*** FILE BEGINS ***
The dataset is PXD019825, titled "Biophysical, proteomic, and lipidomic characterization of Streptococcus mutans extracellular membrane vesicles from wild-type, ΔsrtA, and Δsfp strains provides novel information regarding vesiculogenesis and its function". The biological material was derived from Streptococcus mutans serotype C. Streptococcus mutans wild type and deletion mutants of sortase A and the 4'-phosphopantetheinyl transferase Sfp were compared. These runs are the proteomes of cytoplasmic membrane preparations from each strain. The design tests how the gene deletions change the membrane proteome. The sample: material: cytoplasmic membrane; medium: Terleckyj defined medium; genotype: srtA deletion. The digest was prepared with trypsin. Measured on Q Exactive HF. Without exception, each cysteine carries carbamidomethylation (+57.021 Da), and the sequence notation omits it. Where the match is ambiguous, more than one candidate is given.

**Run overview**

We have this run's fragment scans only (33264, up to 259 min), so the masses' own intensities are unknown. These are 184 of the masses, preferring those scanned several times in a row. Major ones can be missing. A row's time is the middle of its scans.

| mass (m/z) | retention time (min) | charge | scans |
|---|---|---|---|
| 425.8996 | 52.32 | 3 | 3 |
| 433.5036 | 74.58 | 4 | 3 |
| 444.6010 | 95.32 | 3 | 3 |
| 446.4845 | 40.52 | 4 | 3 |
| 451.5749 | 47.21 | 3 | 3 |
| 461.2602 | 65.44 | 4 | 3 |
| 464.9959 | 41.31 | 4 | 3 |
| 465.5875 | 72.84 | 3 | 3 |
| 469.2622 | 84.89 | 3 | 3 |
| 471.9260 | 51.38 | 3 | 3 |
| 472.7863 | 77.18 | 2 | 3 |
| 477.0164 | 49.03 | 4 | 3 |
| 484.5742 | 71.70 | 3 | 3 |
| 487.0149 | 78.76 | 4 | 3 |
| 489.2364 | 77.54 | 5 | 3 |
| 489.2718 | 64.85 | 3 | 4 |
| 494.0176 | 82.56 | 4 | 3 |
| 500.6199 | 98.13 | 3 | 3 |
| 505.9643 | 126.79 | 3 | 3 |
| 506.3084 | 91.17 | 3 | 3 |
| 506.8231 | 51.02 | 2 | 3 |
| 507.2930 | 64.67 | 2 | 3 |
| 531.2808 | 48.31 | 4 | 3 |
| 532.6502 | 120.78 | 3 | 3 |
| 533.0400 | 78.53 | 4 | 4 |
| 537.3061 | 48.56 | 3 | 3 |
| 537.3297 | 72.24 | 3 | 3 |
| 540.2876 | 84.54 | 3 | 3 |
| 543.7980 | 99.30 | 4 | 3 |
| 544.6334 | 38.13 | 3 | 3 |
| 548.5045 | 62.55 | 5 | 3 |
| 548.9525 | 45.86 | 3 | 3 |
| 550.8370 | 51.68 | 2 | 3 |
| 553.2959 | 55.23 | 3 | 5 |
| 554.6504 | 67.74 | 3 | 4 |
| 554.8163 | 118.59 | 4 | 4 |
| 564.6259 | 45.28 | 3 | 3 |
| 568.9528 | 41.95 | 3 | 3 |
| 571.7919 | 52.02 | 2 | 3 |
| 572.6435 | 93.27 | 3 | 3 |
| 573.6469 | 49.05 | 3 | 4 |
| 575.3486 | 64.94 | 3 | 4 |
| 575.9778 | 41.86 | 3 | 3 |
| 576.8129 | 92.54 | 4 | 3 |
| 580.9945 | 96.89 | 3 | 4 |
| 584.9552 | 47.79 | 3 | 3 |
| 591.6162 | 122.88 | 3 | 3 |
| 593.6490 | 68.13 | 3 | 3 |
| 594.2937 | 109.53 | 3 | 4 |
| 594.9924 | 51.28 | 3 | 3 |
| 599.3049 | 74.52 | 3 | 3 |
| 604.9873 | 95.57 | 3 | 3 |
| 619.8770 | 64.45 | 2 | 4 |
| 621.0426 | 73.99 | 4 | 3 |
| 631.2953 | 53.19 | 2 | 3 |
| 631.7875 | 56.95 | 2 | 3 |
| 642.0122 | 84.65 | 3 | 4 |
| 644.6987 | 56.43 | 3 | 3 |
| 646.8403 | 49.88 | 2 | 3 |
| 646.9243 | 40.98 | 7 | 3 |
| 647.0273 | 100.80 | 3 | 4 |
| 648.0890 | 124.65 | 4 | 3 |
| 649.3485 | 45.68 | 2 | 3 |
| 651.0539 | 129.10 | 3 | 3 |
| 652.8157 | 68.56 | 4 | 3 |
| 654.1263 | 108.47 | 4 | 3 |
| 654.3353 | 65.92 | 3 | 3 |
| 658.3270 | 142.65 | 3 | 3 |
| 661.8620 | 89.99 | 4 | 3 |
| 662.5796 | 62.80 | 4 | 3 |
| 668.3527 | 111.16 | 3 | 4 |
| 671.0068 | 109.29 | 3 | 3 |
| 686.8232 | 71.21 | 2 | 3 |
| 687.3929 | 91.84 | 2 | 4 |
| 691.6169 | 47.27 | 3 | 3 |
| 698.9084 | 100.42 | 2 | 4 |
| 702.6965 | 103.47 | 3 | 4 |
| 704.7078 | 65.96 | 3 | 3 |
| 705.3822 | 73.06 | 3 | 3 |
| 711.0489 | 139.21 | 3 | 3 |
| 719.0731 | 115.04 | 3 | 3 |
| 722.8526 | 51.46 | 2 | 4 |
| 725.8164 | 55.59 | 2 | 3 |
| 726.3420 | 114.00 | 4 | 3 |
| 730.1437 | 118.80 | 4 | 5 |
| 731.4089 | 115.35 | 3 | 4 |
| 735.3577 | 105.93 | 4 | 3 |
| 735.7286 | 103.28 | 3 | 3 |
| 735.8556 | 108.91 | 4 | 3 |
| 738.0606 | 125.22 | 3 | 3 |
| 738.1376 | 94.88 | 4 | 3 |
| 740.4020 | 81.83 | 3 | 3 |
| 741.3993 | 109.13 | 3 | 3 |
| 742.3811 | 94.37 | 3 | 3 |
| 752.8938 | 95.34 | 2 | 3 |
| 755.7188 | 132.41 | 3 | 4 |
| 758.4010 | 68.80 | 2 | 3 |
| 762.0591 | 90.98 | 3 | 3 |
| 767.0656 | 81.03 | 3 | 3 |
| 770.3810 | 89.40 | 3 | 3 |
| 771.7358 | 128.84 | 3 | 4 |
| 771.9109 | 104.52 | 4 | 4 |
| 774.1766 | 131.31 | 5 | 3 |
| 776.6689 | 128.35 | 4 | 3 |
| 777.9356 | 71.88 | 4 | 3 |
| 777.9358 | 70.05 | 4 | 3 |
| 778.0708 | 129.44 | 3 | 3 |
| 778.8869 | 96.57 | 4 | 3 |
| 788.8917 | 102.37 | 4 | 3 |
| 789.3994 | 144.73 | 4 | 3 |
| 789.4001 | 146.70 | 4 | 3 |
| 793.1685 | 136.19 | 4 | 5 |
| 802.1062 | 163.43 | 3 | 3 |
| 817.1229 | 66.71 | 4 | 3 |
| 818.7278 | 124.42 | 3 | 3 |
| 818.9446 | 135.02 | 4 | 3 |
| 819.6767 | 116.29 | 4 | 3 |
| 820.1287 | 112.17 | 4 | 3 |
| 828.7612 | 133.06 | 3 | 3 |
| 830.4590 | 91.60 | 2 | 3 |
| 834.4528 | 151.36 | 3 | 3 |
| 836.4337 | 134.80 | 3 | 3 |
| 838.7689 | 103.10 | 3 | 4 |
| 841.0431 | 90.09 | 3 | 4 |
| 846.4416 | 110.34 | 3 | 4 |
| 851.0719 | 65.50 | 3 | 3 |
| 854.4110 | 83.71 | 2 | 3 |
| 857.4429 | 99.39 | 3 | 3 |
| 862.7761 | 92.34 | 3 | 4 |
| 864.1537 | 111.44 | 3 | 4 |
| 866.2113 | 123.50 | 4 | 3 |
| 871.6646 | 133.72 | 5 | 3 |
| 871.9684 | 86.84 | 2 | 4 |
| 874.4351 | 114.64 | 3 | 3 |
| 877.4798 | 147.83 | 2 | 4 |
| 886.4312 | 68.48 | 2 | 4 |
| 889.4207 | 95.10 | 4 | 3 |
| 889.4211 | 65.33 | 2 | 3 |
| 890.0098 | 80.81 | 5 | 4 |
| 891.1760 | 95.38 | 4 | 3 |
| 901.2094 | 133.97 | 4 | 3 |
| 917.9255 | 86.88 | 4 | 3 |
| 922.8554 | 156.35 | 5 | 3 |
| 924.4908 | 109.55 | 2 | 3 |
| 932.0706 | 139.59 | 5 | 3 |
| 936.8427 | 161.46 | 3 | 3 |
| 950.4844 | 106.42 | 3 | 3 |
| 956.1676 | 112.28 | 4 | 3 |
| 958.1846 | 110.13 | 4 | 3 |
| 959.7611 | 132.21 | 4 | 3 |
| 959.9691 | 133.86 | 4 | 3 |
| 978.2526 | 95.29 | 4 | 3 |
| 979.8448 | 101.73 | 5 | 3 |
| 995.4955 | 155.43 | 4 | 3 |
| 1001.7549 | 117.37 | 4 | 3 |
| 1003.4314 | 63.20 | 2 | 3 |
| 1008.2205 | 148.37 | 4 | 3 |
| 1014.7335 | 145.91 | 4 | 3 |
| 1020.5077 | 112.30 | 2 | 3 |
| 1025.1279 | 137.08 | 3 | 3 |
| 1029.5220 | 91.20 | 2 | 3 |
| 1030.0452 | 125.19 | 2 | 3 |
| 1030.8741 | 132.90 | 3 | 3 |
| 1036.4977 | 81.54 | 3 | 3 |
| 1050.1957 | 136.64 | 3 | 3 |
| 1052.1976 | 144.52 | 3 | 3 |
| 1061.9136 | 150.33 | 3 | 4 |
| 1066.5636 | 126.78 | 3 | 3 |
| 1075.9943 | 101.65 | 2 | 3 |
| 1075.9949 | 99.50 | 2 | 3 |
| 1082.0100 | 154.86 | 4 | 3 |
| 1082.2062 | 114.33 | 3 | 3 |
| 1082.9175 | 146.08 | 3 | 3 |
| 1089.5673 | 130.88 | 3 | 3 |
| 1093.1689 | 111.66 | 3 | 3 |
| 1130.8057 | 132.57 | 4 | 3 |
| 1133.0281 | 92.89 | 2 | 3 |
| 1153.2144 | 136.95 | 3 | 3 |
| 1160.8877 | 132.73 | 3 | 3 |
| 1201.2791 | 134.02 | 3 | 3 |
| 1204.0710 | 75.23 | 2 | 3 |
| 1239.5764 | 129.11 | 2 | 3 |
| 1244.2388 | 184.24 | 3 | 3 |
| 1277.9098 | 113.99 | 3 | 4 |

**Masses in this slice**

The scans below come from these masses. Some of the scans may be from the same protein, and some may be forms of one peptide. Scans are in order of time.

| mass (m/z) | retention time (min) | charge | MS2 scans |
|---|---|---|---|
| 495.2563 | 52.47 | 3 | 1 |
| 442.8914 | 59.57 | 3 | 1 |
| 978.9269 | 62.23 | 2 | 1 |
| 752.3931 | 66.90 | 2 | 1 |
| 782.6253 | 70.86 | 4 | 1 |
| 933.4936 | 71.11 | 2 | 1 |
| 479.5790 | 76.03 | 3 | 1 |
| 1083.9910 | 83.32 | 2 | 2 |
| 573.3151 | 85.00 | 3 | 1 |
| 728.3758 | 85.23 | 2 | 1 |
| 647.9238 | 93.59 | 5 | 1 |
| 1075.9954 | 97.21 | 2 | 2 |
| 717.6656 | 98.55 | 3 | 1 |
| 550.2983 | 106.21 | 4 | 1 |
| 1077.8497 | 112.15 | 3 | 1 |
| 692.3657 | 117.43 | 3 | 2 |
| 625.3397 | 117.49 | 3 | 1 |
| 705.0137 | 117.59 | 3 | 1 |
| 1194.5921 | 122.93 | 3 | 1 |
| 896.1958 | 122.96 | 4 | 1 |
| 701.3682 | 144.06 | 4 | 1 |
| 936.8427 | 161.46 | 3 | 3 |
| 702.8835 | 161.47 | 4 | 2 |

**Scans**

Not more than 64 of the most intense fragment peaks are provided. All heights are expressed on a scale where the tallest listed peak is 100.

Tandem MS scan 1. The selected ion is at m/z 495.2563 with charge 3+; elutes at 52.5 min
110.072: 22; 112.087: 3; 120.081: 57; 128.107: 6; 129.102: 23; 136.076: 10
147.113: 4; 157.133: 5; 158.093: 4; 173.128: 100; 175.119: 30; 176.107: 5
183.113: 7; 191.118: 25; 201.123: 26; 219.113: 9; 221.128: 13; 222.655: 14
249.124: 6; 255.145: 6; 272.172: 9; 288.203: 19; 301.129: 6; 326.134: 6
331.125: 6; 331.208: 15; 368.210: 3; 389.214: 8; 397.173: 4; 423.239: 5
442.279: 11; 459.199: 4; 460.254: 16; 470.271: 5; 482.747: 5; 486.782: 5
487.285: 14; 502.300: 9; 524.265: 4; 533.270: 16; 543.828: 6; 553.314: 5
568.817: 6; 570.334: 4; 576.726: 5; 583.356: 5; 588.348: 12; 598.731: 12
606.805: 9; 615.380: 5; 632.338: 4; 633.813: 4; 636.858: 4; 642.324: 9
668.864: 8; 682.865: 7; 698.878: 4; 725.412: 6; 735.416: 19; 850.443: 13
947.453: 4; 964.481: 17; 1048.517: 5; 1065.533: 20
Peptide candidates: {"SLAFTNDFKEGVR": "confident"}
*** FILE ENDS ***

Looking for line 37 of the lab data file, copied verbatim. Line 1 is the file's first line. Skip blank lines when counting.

| 548.9525 | 45.86 | 3 | 3 |